From the earliest days of the Church, men and women have consecrated their lives to Christ through the vows of poverty, celibacy, and obedience. Jesus’ earthly life was marked by a detachment from possessions, a chaste love for all who approached Him, and obedience to the will of the Father. The vows of poverty, celibacy, and obedience lay out a path of discipleship wherein one’s life is closely conformed to the life of Christ.
These vows, known as the evangelical counsels, are also a sign to the world which continues to struggle with obsessions with wealth, sex, and power. They are a sign of contradiction pointing to the reality that our true joy comes not from the material world but from the Lord. The evangelical counsels also serve as a witness to the Heavenly Kingdom of God where we hope to live with the full love of the Father as our sole possession.
In Holy Cross we commit our lives to the Lord, to the Church, and to one another through our vows. By our vow of celibacy we commit ourselves to a loving relationship with God and to a life of loyalty, companionship, and affection to our confreres in Holy Cross. By our vow of poverty we witness to a reliance on the Lord through a commitment of our goods to the common use of the community. By our vow of obedience we commit the entirety of our life in Holy Cross to a faithful adherence to the decisions of the community and the authority of Church Magisterium. We intend our fidelity to our vows to be a witness and encouragement to all disciples of Christ.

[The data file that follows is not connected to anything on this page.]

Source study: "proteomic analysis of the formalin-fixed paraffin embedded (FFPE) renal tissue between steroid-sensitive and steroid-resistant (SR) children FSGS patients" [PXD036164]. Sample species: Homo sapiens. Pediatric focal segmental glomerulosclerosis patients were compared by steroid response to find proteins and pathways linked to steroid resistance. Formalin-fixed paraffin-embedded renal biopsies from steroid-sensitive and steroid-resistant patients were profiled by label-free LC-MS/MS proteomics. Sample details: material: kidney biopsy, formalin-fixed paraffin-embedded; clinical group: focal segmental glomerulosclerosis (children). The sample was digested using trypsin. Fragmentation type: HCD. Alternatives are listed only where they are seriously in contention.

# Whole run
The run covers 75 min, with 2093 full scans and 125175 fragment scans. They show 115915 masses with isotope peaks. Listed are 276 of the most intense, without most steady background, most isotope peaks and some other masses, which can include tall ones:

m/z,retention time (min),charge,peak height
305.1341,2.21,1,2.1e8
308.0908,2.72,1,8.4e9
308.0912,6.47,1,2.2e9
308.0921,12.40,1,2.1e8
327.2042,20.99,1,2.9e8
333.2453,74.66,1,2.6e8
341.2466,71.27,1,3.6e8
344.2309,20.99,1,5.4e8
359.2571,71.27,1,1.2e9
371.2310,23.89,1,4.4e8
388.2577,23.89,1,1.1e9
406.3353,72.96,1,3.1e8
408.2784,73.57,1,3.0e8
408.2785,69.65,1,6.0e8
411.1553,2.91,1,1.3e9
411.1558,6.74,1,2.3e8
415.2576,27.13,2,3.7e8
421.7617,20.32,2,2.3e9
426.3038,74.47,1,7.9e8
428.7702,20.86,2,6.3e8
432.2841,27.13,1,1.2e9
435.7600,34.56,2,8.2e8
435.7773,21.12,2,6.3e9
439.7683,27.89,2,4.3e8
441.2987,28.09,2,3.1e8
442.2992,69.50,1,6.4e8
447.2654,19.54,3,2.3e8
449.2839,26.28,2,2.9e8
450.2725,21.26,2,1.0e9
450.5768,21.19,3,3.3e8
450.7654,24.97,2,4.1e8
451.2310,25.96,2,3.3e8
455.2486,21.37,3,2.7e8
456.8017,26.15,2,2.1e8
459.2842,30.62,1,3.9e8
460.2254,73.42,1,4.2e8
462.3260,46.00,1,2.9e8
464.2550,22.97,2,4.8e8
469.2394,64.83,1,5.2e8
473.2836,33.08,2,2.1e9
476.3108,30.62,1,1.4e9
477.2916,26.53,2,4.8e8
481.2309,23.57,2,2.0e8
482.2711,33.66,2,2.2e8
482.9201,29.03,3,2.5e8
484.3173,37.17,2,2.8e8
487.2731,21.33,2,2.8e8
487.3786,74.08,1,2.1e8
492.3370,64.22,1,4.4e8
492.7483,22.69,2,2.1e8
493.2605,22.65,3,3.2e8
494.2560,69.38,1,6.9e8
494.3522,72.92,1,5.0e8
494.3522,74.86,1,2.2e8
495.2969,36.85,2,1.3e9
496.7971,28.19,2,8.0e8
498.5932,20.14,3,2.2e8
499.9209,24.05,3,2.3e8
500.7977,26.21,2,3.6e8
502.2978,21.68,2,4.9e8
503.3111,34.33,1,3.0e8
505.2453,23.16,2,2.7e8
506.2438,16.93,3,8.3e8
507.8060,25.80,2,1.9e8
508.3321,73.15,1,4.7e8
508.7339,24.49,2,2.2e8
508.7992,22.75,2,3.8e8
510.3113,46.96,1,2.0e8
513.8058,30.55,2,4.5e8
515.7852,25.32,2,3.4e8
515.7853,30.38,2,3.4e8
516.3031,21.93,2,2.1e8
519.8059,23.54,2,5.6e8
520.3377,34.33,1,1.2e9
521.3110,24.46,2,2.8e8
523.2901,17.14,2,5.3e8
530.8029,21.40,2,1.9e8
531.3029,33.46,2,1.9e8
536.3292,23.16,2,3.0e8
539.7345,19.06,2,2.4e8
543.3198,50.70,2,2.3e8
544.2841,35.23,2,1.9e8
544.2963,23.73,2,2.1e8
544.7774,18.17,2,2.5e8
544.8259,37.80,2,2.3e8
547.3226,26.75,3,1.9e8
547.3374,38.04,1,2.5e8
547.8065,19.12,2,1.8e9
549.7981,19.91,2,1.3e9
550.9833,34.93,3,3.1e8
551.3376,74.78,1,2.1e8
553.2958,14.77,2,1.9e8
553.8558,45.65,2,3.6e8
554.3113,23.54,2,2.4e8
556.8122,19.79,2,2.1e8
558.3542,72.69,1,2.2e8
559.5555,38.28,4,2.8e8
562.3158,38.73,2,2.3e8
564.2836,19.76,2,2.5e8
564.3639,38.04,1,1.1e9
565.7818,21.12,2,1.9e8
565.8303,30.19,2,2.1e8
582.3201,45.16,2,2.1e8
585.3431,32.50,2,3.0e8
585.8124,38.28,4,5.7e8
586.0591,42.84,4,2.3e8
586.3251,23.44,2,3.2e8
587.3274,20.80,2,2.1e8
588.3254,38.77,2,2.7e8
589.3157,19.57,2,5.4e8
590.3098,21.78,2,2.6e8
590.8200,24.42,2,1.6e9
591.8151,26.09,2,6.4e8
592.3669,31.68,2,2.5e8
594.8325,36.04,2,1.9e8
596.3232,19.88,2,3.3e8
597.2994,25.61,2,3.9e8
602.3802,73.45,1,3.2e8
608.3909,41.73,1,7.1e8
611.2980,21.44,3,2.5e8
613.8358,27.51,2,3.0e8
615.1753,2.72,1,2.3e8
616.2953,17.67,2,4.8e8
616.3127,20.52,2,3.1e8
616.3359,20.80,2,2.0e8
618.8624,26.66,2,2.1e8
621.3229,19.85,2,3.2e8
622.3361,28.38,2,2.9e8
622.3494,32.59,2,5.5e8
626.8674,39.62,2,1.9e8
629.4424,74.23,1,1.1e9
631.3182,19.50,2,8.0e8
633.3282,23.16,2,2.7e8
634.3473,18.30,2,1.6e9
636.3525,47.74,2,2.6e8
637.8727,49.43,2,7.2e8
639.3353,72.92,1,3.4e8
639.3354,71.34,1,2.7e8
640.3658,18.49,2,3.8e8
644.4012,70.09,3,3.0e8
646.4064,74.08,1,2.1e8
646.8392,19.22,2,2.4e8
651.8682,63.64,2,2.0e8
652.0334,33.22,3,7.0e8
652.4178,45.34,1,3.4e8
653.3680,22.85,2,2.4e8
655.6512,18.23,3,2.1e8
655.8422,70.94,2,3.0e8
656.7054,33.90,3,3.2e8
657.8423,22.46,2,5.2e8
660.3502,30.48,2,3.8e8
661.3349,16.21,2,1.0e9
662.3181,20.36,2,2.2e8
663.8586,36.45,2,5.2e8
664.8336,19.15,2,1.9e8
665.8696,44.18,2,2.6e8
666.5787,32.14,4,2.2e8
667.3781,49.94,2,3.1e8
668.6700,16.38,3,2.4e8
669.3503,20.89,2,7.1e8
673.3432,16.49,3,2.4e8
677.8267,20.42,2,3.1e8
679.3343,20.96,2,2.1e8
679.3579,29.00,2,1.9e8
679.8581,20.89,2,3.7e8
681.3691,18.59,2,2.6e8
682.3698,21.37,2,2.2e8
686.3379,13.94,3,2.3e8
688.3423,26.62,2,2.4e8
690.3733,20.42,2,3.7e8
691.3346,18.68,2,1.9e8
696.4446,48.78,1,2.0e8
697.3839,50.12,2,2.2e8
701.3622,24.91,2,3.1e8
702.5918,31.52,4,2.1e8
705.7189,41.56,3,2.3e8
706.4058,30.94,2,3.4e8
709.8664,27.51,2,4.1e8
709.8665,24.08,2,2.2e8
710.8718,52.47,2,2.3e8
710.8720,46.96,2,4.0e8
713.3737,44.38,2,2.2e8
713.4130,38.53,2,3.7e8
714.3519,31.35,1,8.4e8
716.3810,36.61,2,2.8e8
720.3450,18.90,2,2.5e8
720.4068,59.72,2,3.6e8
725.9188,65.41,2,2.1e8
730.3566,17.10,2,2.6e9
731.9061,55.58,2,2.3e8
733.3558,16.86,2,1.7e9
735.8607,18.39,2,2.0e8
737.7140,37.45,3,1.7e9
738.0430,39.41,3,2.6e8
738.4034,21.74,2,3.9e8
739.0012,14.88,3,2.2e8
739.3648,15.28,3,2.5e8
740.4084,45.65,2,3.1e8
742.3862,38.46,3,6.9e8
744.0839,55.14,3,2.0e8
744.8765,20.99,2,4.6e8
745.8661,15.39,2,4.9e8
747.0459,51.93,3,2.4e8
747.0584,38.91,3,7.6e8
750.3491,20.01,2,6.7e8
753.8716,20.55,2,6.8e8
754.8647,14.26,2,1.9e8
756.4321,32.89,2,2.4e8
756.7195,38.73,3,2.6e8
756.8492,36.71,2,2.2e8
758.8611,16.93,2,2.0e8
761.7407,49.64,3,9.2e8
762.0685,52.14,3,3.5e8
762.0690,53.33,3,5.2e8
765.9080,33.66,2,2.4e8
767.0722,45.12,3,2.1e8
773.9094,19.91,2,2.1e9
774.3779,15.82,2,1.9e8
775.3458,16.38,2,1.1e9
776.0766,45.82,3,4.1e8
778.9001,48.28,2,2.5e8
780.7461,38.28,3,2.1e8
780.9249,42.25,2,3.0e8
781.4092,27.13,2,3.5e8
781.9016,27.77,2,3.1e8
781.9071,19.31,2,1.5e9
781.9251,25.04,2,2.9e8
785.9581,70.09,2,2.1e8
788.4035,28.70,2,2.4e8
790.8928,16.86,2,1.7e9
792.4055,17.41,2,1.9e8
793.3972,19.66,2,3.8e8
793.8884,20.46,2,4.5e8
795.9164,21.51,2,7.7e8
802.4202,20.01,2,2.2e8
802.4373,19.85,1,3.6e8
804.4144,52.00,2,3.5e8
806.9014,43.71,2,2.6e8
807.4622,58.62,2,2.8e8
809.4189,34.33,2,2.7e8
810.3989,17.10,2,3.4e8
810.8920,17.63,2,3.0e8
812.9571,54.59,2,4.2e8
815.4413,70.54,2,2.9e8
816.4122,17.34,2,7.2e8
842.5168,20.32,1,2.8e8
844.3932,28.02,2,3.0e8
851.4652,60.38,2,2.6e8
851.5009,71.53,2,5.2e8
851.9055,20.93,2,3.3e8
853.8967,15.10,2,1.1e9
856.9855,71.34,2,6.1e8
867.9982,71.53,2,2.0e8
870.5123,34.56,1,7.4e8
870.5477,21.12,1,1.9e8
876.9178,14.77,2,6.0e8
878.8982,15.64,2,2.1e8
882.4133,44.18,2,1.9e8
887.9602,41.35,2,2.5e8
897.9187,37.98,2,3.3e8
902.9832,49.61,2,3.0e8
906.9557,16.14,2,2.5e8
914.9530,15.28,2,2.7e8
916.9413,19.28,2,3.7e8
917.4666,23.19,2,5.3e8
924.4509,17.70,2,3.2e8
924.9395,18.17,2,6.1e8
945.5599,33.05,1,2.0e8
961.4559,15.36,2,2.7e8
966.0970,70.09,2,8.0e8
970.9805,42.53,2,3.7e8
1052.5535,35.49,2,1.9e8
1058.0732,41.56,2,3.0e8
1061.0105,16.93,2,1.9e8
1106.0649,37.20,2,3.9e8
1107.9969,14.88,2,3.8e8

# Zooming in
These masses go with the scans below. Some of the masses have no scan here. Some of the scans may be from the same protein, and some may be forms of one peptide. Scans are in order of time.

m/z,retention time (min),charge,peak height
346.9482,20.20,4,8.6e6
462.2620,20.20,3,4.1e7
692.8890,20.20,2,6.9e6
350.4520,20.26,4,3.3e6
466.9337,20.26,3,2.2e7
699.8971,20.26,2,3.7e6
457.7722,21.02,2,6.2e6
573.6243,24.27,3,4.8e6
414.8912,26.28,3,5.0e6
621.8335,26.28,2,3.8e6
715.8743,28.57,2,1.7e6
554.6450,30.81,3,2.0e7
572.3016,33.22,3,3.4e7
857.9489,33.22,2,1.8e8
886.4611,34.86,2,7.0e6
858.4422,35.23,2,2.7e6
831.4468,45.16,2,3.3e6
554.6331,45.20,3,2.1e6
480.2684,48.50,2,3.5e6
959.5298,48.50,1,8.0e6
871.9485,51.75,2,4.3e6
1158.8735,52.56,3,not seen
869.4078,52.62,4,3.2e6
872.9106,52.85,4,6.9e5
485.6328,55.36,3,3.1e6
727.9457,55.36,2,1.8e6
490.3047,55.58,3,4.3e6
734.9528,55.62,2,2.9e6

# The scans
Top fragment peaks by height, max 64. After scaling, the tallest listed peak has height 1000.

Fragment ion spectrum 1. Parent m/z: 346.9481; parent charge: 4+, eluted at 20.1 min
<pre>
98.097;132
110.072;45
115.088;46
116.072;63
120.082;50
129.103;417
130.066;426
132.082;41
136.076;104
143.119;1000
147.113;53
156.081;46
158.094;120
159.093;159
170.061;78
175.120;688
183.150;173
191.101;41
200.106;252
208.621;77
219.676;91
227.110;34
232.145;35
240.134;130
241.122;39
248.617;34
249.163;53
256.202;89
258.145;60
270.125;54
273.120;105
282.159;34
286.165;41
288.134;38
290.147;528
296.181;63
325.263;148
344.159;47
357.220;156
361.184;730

While the primary witness to the world of any religious is in their fidelity to their vows and their service to the Body of Christ, consecrated religious often wear a habit or symbol to bear public witness to their consecration and commitment. The habit for the Congregation of Holy Cross is made up of a black cassock worn with a Roman collar at the neck and a chord tied around the midsection. A Holy Cross brother will also wear a medal of St. Joseph as a sign of his final profession of the vows. A Holy Cross priest will also wear a cape around his shoulders and a crucifix given at final profession worn around the neck. Currently the habit is used at select occasions. More often we wear the Congregational symbol of the Cross and Anchors around our necks as a symbol of our religious profession.